Life electric: microbes wire up to share energy

It's electrifying: bacteria, it seems, can share energy simply through touch.

In a lab in Massachusetts, researchers have evolved a very unusual colony of symbiotic bacteria. The bacteria, which belong to two different species, cannot live without each other and grow biological wires to share... Read More

Senate passes sweeping food safety bill

The Senate on Tuesday approved the biggest overhaul to the nation's food safety laws since the 1930s. The 73-to-25 vote gives vast new authorities to the Food and Drug Administration, places new responsibilities on farmers and food companies to prevent contamination, and -- for the first time - ... Read More

Japanese ministry: Bird flu virus is ‘highly pathogenic’

Genetic tests have confirmed that the case of avian flu recently discovered at a farm in Shimane Prefecture was caused by a highly pathogenic virus, the farm ministry said Thursday.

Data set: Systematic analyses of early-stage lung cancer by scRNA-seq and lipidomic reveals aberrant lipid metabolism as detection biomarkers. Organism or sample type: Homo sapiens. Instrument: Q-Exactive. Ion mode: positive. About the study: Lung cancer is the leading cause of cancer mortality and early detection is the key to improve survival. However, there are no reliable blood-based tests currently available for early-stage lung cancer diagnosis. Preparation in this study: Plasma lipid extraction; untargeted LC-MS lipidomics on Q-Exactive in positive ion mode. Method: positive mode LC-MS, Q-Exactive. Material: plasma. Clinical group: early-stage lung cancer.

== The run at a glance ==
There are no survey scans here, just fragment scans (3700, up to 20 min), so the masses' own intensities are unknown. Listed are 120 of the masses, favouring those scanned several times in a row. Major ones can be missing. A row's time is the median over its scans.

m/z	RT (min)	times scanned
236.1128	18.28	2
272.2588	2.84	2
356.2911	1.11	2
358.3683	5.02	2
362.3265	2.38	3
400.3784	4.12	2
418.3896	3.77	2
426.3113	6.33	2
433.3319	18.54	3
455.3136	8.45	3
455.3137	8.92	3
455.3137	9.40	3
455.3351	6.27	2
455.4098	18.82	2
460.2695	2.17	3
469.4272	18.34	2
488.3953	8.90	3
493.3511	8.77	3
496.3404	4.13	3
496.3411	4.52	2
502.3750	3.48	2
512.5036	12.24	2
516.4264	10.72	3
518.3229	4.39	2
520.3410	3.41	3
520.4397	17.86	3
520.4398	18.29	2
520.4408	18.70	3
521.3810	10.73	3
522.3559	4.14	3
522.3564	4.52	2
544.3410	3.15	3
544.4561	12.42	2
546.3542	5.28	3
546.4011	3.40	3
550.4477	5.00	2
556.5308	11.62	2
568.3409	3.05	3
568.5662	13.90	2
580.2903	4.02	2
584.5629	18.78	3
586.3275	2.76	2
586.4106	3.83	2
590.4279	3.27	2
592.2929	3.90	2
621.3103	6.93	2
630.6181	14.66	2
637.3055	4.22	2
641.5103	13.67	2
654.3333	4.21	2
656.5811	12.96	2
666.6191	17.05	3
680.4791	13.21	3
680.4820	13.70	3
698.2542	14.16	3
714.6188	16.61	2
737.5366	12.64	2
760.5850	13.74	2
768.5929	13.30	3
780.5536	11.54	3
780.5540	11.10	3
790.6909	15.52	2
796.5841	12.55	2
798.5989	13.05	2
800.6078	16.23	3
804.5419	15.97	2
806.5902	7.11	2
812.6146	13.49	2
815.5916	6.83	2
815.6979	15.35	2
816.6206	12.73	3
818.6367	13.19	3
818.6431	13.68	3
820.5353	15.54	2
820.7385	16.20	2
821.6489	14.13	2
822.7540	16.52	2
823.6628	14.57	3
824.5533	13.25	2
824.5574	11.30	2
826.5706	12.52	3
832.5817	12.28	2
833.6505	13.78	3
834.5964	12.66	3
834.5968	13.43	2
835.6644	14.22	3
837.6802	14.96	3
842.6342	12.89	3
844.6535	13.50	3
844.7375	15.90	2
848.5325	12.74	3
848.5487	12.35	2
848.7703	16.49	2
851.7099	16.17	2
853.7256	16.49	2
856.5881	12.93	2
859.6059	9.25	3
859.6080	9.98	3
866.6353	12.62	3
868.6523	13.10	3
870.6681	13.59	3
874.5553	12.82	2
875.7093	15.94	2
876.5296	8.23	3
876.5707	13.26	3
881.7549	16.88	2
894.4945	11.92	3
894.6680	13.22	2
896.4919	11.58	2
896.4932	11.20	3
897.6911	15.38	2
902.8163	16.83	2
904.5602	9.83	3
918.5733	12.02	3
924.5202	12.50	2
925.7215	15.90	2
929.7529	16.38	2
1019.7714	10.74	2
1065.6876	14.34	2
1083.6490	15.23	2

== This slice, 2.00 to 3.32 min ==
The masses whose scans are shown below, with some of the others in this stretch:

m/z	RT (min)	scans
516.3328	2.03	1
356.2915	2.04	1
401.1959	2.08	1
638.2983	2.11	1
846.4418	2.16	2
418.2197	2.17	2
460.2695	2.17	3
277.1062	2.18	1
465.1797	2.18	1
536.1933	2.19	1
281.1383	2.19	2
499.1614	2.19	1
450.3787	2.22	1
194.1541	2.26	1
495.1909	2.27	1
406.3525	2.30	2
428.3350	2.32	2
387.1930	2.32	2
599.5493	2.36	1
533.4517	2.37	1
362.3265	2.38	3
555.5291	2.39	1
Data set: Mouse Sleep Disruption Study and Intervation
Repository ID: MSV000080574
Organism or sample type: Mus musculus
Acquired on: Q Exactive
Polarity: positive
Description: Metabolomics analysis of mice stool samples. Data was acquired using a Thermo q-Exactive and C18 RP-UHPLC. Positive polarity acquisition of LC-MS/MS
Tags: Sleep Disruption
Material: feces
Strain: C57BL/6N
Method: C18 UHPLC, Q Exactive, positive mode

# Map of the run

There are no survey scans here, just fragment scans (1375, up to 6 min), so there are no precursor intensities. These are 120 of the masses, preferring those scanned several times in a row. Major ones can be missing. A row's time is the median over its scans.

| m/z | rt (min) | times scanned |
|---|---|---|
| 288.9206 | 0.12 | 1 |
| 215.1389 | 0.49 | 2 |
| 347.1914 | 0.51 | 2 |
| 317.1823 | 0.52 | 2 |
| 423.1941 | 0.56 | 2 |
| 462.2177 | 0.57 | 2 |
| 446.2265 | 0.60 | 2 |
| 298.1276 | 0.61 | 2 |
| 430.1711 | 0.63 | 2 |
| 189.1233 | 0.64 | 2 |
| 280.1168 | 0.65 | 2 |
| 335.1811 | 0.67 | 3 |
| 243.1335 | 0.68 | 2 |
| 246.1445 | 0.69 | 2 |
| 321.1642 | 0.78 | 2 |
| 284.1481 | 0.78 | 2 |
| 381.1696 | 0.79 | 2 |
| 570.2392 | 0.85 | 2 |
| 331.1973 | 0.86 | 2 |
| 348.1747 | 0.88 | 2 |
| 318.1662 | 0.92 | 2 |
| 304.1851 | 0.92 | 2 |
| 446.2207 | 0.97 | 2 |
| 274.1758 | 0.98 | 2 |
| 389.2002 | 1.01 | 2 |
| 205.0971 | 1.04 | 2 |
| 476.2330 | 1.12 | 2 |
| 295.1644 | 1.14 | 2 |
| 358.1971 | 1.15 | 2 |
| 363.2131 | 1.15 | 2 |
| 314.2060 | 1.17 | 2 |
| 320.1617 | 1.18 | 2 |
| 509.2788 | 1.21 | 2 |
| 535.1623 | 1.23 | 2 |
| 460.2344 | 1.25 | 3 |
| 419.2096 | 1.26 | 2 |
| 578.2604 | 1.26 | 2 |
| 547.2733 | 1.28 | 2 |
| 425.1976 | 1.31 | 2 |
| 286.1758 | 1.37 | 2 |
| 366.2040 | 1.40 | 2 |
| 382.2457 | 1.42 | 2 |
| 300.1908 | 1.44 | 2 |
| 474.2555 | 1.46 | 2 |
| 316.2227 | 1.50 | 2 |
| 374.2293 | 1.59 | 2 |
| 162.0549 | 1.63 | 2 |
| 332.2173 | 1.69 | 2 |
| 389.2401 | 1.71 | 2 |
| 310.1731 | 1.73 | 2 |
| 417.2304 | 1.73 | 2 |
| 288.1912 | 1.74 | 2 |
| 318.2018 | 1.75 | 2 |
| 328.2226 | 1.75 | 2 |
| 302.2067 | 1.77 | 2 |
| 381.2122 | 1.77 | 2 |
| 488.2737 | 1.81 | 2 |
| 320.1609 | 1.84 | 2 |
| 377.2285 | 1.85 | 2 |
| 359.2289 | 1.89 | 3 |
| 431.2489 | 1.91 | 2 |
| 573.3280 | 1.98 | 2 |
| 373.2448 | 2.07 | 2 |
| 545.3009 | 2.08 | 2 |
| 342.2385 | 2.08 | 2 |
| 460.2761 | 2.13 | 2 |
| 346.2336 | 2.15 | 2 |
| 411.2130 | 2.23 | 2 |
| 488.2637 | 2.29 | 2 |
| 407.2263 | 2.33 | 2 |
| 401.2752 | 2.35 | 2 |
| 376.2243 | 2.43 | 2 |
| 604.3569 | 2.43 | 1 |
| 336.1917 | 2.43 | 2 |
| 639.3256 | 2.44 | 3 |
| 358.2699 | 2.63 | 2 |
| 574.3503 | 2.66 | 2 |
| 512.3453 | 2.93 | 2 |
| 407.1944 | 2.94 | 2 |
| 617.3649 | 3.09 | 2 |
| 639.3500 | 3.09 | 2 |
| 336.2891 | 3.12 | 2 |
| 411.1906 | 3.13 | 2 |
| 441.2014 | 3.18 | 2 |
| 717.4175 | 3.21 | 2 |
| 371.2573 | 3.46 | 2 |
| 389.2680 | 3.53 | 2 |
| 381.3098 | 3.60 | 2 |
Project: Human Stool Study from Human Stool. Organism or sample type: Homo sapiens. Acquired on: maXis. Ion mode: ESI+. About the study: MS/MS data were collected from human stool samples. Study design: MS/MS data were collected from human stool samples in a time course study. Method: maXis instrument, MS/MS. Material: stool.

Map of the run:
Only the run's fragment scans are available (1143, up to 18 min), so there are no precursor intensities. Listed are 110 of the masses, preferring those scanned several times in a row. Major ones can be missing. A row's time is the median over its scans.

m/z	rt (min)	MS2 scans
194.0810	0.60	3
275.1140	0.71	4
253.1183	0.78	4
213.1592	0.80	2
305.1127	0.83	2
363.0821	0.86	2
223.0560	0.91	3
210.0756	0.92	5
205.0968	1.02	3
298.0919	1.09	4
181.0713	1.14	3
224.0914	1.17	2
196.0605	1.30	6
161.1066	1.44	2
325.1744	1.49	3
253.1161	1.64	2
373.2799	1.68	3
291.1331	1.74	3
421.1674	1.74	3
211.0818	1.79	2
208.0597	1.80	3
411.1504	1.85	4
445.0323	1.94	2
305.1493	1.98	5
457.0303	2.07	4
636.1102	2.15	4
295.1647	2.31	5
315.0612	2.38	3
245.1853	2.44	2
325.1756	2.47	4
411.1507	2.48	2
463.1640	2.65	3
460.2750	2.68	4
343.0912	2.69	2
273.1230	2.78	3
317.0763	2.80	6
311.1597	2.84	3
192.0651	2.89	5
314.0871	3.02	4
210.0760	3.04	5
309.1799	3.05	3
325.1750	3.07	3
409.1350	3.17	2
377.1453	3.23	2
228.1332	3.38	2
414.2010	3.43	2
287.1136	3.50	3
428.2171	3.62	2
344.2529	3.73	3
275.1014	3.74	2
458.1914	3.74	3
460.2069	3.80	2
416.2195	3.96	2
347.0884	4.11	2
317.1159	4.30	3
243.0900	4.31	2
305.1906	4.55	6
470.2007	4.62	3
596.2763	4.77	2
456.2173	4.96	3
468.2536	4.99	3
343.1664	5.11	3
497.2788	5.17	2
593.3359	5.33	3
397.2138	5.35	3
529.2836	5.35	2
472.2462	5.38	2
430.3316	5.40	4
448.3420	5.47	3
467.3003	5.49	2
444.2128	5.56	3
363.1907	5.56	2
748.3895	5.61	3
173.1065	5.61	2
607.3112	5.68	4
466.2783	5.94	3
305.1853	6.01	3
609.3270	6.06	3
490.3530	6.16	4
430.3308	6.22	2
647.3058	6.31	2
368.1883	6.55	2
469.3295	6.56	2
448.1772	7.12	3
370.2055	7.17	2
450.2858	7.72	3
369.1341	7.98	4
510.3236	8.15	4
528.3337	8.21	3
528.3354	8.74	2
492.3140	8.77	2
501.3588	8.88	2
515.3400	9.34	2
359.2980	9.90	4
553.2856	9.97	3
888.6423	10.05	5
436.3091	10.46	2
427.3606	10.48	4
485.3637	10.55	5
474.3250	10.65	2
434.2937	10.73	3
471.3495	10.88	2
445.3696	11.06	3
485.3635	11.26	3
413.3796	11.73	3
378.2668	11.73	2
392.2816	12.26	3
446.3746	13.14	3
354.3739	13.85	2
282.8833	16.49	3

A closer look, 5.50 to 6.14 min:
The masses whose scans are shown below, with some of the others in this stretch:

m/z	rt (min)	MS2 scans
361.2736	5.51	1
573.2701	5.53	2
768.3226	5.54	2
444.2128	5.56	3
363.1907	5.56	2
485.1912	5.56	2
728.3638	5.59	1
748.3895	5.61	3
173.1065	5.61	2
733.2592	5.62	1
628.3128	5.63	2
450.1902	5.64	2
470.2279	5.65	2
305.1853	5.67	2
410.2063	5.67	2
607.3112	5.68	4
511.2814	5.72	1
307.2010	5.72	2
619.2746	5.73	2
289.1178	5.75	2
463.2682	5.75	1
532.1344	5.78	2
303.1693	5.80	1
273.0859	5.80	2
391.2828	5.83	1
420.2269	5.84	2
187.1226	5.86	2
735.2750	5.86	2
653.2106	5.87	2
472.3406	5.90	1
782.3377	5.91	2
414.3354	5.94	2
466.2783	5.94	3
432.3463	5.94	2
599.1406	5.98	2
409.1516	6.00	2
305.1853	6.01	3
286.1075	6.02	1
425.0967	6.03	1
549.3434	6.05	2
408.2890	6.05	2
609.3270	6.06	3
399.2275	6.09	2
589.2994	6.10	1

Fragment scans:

The virus is also quite similar to that detected from the feces of a wild duck in Hokkaido in October this year... Read More

Holiday Gift Idea: Pandemic

For the infectious diseases specialist who is hard to buy a gift for:

Four diseases have broken out in the world and it is up to a team of specialists in various fields to find cures for these diseases before mankind is wiped out. Players must work together, playing to their characters' stren... Read More

Microbe survives on diet of arsenic

In the New York Times, Dennis Overbye discusses work just published in Science, conducted by a USGS-Menlo Park team, who trained a gammaproteobacterium taken from sediments in Mono Lake to substitute arsenic almost completely for phosphorus. The results have far-reaching consequences for astrobi... Read More

Blame the Environment: Why Vaccines May Be Ineffective for Some People

A new discovery may explain why a tuberculosis vaccine is not as effective for some people as anticipated, and potentially explains why other vaccines do not work as well for some as they do for others. In a research report presented in the December 2010 issue of the Journal of Leukocyte Biology... Read More

Why AIDS doesn’t make headlines

Media coverage of HIV/AIDS has fallen by more than 70 percent in developed countries over the last 20 years, particularly in French- and U.S.-based newspapers.